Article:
Winter Message 2018 | Isabelle Pypaert Perrin

“Always being on the receiving end becomes a source of shame.  Being able to give is an honor, because a gift represents a sharing of love and respect.”

Joseph Wresinski (1966)

In an industrial zone, Diego pushes his wheelbarrow from one trash can to another. He can barely keep it upright; it’s time for sorting. Behind a bush, he puts aside expired food and trinkets to bring home. He climbs the last hill to the scrap dealer. He in turn sets his price. The man who has nothing but a wheelbarrow doesn’t have much say in the market.

Martin, a Volunteer Corps member, walks by his side. Diego is the father of one of the children Martin sees each week at the Street Library in front of the building where the family lives. Martin wants to understand Diego’s life better.

Someone familiar with Diego’s route asks him, indicating Martin, “Is this your son?” Diego exchanges a complicit wink and a wry smile and then responds, “No, this is a friend”.

A few days earlier, Martin had asked Diego if he could find metal wires to help create a sculpture with families from various neighborhoods. Diego returned with a bag full of wires, some of which were lovely copper wires, red and gilded.

“Here you are!”

“But Diego, this is copper. Don’t you want to keep it to sell?”

“Did you ask me for wires, yes or no? A gift is a gift!”


Diego’s wife, Maria, is ill. She often says, “My husband, he really knows how to do things. In our family, he’s the one who reads the letters and cooks the meals, who reminds his daughter of doctor’s appointments for the little one.”

But people say many bad things about Diego: that he drinks, that he’s violent. When life becomes too hard, when the children are too unruly, when the neighbors meddle, when there is a threat of eviction, the fatigue becomes intolerable. Then Diego walks out the door and sets off.

One day when Maria was worried because Diego had disappeared, Martin and his ATD team members set out to look for him. They searched the industrial zone that Diego frequents daily. There he was, buried in an empty lot under a pile of boxes. Even though it was late at night he didn’t seem surprised. “I was sure you would come,” he said.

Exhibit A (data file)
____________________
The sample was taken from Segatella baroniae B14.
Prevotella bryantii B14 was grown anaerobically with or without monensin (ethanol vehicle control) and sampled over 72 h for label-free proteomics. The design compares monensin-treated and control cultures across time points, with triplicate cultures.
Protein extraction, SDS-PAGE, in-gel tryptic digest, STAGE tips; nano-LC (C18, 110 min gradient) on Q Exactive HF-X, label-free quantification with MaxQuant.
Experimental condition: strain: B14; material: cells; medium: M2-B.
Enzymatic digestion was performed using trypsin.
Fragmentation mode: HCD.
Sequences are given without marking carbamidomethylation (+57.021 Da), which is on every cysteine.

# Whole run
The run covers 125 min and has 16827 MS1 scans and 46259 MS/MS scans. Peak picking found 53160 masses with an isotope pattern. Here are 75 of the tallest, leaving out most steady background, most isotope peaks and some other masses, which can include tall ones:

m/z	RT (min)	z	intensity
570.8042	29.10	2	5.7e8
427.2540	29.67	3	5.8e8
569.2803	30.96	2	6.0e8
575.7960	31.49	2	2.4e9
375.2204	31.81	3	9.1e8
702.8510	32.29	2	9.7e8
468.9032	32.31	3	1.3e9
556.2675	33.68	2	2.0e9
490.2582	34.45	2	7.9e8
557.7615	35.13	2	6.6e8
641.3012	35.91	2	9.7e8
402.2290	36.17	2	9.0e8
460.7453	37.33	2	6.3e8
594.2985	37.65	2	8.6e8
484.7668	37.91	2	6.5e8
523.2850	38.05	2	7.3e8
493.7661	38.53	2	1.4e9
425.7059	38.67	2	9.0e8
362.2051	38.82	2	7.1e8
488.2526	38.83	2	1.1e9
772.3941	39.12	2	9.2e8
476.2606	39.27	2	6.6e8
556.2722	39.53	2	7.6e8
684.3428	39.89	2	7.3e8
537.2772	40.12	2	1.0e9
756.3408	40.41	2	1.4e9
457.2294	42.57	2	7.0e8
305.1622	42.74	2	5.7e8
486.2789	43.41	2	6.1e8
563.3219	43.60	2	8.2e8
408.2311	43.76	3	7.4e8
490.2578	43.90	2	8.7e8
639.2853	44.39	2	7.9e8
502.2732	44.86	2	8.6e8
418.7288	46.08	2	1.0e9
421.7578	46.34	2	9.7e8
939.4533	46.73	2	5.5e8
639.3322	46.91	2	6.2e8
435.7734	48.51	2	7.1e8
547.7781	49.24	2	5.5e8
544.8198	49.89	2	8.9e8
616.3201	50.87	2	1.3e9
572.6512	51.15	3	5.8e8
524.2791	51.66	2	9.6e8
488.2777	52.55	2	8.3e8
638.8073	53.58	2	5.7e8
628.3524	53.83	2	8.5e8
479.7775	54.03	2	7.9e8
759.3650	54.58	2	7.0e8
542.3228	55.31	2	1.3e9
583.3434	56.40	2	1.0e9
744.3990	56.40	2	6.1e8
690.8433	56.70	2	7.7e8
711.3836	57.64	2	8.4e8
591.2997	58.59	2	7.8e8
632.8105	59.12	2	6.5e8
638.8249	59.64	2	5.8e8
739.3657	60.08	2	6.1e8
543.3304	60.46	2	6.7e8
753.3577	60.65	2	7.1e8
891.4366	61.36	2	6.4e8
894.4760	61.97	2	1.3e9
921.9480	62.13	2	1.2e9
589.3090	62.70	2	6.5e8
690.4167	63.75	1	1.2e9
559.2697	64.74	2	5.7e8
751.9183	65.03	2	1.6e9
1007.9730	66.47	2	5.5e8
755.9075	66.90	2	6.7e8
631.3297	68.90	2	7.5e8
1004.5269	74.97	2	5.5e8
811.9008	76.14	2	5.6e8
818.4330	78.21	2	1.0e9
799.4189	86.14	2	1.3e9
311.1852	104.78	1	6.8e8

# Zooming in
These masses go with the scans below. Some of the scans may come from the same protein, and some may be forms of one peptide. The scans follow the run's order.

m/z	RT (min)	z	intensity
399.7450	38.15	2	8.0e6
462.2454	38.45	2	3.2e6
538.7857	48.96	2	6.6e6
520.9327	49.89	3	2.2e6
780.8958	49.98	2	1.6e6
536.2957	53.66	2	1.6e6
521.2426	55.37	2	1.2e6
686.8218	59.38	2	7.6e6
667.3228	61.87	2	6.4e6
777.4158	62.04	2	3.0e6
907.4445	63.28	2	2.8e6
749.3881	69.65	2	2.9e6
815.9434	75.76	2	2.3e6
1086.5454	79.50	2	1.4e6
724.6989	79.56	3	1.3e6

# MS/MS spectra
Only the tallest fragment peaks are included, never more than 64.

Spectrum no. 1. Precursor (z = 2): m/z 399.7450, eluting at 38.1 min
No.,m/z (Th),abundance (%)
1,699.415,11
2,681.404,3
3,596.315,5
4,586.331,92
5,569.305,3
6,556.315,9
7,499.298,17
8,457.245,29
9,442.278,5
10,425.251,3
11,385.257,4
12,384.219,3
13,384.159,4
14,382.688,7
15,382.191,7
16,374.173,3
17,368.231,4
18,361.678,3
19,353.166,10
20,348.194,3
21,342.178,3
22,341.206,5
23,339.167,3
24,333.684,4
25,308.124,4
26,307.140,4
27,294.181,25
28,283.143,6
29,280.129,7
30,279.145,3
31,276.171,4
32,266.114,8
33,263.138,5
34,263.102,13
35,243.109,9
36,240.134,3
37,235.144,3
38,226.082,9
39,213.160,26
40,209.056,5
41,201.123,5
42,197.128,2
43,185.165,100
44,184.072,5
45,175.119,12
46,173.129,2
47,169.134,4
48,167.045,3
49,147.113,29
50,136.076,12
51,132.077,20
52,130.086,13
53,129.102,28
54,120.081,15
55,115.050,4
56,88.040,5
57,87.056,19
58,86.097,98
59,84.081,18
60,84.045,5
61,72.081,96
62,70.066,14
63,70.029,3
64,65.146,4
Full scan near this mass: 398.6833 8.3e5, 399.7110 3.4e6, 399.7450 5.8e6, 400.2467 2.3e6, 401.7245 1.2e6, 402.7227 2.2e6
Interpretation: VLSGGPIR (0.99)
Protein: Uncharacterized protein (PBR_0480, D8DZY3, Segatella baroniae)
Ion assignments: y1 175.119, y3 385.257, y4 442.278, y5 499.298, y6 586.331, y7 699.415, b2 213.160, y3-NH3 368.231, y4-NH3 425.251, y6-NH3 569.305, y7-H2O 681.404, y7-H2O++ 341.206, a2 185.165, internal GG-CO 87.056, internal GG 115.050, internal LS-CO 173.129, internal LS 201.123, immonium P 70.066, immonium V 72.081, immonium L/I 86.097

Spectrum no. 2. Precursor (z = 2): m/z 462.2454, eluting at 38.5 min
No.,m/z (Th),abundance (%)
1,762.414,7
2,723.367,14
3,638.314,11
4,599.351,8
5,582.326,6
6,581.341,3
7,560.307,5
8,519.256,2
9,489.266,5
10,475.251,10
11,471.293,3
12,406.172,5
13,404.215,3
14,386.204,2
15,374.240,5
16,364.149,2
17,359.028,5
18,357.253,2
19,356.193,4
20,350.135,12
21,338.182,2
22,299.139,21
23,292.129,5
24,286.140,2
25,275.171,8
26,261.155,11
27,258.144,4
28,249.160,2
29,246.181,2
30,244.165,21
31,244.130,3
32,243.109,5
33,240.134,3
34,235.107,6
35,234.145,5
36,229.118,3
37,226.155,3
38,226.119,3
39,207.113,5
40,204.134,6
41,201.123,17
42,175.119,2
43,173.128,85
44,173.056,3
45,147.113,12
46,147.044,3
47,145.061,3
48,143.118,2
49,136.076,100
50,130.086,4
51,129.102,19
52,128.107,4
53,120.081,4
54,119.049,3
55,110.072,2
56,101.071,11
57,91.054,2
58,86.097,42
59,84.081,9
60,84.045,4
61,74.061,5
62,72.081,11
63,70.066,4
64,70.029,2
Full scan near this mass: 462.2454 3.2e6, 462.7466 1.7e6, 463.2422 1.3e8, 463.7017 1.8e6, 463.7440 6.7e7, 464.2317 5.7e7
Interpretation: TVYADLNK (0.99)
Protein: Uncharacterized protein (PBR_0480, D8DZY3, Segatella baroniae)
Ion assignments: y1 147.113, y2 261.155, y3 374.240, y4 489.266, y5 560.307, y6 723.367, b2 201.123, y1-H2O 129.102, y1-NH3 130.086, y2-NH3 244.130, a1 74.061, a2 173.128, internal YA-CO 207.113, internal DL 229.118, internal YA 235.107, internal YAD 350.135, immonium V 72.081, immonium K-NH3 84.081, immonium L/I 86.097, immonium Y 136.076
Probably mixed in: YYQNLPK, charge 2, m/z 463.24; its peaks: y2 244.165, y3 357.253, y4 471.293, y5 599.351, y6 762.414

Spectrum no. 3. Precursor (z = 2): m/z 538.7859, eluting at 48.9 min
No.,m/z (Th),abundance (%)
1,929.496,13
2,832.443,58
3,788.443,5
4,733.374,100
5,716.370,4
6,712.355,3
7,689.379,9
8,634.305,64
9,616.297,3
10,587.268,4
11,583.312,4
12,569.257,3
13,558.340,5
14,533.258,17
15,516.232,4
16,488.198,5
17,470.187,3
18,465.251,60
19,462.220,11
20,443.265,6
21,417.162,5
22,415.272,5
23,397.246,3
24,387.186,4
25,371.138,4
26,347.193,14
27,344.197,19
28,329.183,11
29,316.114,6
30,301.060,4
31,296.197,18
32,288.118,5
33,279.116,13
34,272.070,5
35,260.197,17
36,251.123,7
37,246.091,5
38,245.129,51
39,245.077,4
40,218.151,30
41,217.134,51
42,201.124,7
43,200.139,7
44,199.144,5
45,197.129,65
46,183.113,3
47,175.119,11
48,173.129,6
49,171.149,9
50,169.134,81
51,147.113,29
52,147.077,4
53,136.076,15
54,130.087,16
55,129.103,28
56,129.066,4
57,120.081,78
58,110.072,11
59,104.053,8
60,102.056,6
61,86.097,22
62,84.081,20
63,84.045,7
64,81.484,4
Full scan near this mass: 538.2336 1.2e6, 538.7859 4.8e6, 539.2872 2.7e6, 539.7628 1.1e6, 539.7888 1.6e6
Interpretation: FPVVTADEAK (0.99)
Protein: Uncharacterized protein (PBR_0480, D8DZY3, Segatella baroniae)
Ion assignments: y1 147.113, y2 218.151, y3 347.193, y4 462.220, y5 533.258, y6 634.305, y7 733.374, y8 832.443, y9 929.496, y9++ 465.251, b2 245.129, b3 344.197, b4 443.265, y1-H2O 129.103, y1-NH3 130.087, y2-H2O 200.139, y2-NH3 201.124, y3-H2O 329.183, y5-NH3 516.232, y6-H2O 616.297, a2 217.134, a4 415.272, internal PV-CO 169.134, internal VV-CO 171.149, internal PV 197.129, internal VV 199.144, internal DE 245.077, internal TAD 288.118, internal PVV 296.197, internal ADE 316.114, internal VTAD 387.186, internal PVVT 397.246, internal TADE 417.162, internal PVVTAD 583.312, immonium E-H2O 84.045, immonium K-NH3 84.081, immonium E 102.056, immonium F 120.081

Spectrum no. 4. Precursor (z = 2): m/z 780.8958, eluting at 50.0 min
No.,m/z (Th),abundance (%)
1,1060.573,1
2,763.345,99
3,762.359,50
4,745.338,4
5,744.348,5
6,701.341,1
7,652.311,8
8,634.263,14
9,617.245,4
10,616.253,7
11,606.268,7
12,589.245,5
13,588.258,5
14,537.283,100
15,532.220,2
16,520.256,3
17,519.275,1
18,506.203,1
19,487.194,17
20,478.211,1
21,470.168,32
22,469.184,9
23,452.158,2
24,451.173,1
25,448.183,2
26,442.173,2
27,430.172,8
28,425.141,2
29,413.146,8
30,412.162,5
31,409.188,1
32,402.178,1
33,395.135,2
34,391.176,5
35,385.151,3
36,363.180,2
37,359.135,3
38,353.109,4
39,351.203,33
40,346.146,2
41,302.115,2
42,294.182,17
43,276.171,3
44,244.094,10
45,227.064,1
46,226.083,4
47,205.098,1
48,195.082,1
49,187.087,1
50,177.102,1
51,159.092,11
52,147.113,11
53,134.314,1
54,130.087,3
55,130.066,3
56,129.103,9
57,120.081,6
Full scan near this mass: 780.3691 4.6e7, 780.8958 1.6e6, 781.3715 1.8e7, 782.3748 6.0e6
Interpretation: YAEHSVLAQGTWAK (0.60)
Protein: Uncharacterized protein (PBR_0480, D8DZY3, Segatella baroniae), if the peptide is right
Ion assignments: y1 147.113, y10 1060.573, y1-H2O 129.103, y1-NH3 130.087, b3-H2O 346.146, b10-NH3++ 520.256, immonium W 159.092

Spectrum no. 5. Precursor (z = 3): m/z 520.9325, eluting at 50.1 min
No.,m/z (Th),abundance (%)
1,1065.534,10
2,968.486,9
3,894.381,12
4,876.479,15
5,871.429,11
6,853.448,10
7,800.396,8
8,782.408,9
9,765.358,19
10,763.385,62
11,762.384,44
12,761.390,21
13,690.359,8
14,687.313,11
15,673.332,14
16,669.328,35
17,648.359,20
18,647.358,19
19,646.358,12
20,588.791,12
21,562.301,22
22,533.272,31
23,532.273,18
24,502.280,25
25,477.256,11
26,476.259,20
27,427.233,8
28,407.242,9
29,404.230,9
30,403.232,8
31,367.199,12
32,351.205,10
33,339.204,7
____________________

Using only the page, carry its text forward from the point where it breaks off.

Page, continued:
Three days later, he called out to the facilitators of the Street Library: “I found something for the team!” In his wheelbarrow there were four boxes of chocolate Father Christmas figures dressed in shiny red aluminum costumes.

Thanks to Diego, Father Christmas arrived in the middle of summer! In the stores, Christmas is long forgotten. For Diego, the joy of giving knows no calendar.


Dear friends,

At the end of the year, Diego invites us to share and celebrate. Without your support and trust, our teams couldn’t have the strong presence they do with families living in extreme poverty. We are counting on you. Thank you for your support and your donations.

Isabelle Pypaert Perrin


Moraene Roberts, an ATD Fourth World activist in the United Kingdom, challenges the perception of people in poverty as “content to be recipients of charity of money from the state.” In the video found here, she explains: “It’s very important that people who live in poverty are given opportunities to show what they can contribute. It gives them a kind of dignity that they wouldn’t have otherwise had.”